7. … but Callinan can’t explain the high number of cancellations in Ennis
The C&AG report found the rate of terminated penalty points in the Ennis district was nearly 6 per cent, more than twice the average elsewhere, but Callinan said that it is “very, very difficult to put your finger on any one element” or reason for this.
“I simply don’t know,” he told the PAC.
8. Serving traffic summonses is a long-standing problem
“Summonses are a difficultly and have been a difficulty for us for many, many years,” Callinan told John Deasy who probed the increase in non-serving of court summonses for traffic offences.
Deasy pointed out that a 2000 report by the C&AG made recommendation to increase cooperation with the Courts Service and said this was again highlighted in a 2012 report. The Commissioner insisted that the gardaí are “engaging with Courts Services on this issue” but admitted it is “a difficult area for us”.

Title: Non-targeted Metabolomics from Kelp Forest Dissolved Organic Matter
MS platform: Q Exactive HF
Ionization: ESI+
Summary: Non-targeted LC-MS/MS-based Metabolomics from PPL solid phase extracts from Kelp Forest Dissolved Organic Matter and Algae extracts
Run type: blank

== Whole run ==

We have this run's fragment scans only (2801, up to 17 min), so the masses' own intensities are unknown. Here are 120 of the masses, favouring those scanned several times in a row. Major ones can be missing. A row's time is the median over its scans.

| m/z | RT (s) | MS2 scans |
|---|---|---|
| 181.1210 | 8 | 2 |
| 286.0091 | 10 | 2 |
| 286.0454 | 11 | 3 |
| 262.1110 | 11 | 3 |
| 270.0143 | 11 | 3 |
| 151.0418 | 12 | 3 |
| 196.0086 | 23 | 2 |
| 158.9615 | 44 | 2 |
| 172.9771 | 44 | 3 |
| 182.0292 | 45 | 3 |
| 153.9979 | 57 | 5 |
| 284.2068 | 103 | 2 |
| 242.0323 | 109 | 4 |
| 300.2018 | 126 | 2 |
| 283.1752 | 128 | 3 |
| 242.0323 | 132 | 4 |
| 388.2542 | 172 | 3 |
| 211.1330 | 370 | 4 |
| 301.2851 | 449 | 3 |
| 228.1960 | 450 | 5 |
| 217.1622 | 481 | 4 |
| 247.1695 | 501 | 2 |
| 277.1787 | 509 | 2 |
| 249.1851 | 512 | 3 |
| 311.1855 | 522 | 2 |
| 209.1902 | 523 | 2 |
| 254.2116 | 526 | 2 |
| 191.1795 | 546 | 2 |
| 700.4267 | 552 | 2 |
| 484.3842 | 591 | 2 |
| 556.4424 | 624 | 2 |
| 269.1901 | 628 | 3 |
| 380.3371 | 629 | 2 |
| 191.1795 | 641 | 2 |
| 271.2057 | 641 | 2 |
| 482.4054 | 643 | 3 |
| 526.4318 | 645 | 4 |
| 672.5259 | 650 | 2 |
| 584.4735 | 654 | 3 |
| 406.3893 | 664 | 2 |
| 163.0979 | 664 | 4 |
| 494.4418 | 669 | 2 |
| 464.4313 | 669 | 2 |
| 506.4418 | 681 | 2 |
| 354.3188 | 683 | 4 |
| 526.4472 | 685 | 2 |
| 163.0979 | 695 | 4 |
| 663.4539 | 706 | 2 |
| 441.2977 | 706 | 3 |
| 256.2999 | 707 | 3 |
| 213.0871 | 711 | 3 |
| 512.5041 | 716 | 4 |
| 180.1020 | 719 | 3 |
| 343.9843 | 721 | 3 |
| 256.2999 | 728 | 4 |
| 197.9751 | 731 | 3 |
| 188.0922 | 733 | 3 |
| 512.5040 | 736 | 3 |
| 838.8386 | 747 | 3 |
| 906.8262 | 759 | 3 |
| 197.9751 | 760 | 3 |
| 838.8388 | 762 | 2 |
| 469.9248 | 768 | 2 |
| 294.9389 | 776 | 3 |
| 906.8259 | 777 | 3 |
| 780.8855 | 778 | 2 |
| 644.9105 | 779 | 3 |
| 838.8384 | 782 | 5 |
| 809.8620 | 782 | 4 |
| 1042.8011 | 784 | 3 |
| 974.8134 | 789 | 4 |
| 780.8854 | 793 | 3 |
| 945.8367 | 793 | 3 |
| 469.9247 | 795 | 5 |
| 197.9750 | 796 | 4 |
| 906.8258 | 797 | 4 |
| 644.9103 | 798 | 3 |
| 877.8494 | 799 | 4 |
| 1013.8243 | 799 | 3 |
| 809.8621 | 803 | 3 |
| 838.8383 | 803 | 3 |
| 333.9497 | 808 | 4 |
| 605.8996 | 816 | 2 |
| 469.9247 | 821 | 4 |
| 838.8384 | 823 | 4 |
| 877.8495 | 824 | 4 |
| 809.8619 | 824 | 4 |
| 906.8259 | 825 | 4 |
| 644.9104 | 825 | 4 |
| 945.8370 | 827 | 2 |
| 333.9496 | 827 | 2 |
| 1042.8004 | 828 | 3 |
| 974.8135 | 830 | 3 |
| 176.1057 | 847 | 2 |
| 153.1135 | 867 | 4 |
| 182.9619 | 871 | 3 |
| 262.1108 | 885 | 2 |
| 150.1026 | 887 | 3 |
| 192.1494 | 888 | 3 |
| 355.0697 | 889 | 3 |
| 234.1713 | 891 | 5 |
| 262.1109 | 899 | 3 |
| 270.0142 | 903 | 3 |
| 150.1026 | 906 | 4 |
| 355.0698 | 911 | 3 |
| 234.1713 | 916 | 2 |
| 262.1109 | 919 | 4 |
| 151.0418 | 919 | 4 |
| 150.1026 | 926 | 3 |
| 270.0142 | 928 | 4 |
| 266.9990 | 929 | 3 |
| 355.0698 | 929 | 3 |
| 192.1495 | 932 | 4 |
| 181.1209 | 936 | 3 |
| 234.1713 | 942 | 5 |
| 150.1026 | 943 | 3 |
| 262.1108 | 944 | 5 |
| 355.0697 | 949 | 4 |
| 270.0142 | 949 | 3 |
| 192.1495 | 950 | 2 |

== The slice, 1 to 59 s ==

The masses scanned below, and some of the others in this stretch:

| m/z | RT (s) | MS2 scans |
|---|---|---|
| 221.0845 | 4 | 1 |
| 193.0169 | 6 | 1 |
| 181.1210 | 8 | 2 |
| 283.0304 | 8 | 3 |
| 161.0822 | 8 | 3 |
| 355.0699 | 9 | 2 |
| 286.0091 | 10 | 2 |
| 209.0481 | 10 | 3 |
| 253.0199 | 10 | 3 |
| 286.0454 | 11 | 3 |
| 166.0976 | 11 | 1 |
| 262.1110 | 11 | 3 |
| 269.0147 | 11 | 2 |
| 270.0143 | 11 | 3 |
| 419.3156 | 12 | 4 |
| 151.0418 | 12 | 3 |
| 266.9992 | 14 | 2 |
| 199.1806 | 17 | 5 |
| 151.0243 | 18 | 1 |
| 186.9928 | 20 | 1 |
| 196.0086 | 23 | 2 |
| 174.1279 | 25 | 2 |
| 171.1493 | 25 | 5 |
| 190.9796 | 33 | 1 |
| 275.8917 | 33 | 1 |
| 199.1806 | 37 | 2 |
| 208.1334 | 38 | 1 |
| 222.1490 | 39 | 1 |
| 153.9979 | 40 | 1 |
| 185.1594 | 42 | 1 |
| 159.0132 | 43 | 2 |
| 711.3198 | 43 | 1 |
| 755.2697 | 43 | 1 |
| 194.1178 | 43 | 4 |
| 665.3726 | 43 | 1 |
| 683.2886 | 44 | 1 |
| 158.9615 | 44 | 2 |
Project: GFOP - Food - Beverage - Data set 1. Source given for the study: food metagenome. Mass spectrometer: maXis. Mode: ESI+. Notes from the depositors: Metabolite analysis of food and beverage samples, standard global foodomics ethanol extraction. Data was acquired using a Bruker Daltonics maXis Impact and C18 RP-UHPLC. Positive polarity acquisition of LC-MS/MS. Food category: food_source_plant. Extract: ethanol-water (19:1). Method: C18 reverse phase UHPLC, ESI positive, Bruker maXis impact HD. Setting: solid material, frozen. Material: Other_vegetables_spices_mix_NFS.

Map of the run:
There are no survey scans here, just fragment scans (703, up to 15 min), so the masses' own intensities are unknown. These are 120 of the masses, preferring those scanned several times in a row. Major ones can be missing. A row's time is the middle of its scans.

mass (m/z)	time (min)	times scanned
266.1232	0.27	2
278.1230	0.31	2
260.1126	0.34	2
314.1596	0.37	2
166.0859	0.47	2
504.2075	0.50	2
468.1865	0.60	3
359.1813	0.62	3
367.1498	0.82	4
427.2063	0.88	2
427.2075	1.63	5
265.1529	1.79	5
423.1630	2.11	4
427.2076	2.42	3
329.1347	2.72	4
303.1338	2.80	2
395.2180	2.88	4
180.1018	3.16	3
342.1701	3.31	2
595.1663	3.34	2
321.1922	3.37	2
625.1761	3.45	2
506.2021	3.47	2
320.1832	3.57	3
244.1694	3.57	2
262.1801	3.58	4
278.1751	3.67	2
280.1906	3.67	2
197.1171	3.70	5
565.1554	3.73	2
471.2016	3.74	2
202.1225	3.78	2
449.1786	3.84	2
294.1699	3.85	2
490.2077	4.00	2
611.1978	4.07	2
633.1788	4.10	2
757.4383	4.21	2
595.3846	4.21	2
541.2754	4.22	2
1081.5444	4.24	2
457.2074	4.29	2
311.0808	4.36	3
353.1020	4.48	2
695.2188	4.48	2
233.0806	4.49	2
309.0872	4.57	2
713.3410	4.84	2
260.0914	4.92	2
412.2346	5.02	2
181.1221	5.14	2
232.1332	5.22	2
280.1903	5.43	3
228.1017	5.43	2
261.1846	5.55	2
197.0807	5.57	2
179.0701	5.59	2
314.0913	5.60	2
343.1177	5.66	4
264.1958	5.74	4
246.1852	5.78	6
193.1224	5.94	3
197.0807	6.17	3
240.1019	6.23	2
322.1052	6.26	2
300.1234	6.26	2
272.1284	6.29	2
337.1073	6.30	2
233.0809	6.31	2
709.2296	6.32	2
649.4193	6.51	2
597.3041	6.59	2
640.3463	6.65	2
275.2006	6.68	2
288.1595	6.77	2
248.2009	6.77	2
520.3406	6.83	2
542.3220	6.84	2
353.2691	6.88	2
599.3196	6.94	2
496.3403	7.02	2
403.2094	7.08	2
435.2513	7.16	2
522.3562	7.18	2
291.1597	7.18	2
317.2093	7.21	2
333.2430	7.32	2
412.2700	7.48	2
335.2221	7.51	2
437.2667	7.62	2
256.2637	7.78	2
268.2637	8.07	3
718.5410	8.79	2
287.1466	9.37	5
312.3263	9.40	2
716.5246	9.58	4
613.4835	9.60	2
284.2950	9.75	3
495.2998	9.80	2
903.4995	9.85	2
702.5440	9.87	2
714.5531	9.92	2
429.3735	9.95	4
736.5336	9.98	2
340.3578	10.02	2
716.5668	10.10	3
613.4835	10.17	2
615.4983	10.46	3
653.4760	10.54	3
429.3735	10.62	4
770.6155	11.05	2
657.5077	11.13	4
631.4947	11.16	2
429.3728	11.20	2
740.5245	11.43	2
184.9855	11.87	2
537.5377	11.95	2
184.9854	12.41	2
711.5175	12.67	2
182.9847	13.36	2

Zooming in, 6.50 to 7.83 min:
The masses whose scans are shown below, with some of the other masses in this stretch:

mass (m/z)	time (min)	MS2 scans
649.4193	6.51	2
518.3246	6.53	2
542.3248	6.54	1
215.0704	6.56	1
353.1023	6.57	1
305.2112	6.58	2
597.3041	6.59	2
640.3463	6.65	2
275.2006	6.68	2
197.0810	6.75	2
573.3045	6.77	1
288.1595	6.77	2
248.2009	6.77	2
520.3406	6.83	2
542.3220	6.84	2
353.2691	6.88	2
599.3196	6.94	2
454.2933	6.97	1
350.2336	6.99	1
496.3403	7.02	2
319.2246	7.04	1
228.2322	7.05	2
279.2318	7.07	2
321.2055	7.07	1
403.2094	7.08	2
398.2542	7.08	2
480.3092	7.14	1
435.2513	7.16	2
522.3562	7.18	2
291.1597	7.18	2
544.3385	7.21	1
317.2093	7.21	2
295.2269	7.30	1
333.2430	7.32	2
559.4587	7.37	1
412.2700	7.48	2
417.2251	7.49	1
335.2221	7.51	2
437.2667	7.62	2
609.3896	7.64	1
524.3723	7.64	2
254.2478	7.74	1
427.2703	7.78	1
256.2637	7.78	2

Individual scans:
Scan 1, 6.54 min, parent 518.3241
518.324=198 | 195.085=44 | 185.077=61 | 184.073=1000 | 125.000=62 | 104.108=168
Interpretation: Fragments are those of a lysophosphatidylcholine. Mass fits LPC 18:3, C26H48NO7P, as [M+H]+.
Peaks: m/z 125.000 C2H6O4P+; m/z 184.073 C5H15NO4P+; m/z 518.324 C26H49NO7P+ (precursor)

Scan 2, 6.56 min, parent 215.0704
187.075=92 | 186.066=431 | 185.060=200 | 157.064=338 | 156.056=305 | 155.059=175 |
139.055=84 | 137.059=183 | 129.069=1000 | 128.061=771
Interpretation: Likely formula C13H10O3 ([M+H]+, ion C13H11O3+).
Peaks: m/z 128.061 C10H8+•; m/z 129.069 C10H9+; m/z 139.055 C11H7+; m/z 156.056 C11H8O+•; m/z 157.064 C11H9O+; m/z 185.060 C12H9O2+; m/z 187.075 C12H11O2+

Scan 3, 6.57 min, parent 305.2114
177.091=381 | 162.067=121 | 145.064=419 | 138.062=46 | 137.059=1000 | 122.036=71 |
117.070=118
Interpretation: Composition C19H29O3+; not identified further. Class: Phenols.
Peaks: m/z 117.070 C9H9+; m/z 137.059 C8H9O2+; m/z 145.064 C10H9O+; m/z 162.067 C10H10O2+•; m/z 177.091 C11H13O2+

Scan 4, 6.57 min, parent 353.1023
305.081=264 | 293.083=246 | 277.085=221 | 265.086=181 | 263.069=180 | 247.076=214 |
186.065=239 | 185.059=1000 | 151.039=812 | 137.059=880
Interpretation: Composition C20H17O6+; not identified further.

9. Each case must be taken on its merits
Labour TD Derek Nolan probed the issue of gardaí potentially cancelling penalty points for family members. Assistant Garda Commissioner John O’Mahoney’s report found that 99.5 per cent of over 1500 terminations that were examined had no identifiable family connection.
Callinan said he expected that “each individual case would be examined on its merits and if there are merits for cancellation that that would take place”. Unsurprisingly he said he did not expect a garda to “get involved in doing favours for the friends or family”.
10. The curious case of the bees worrying livestock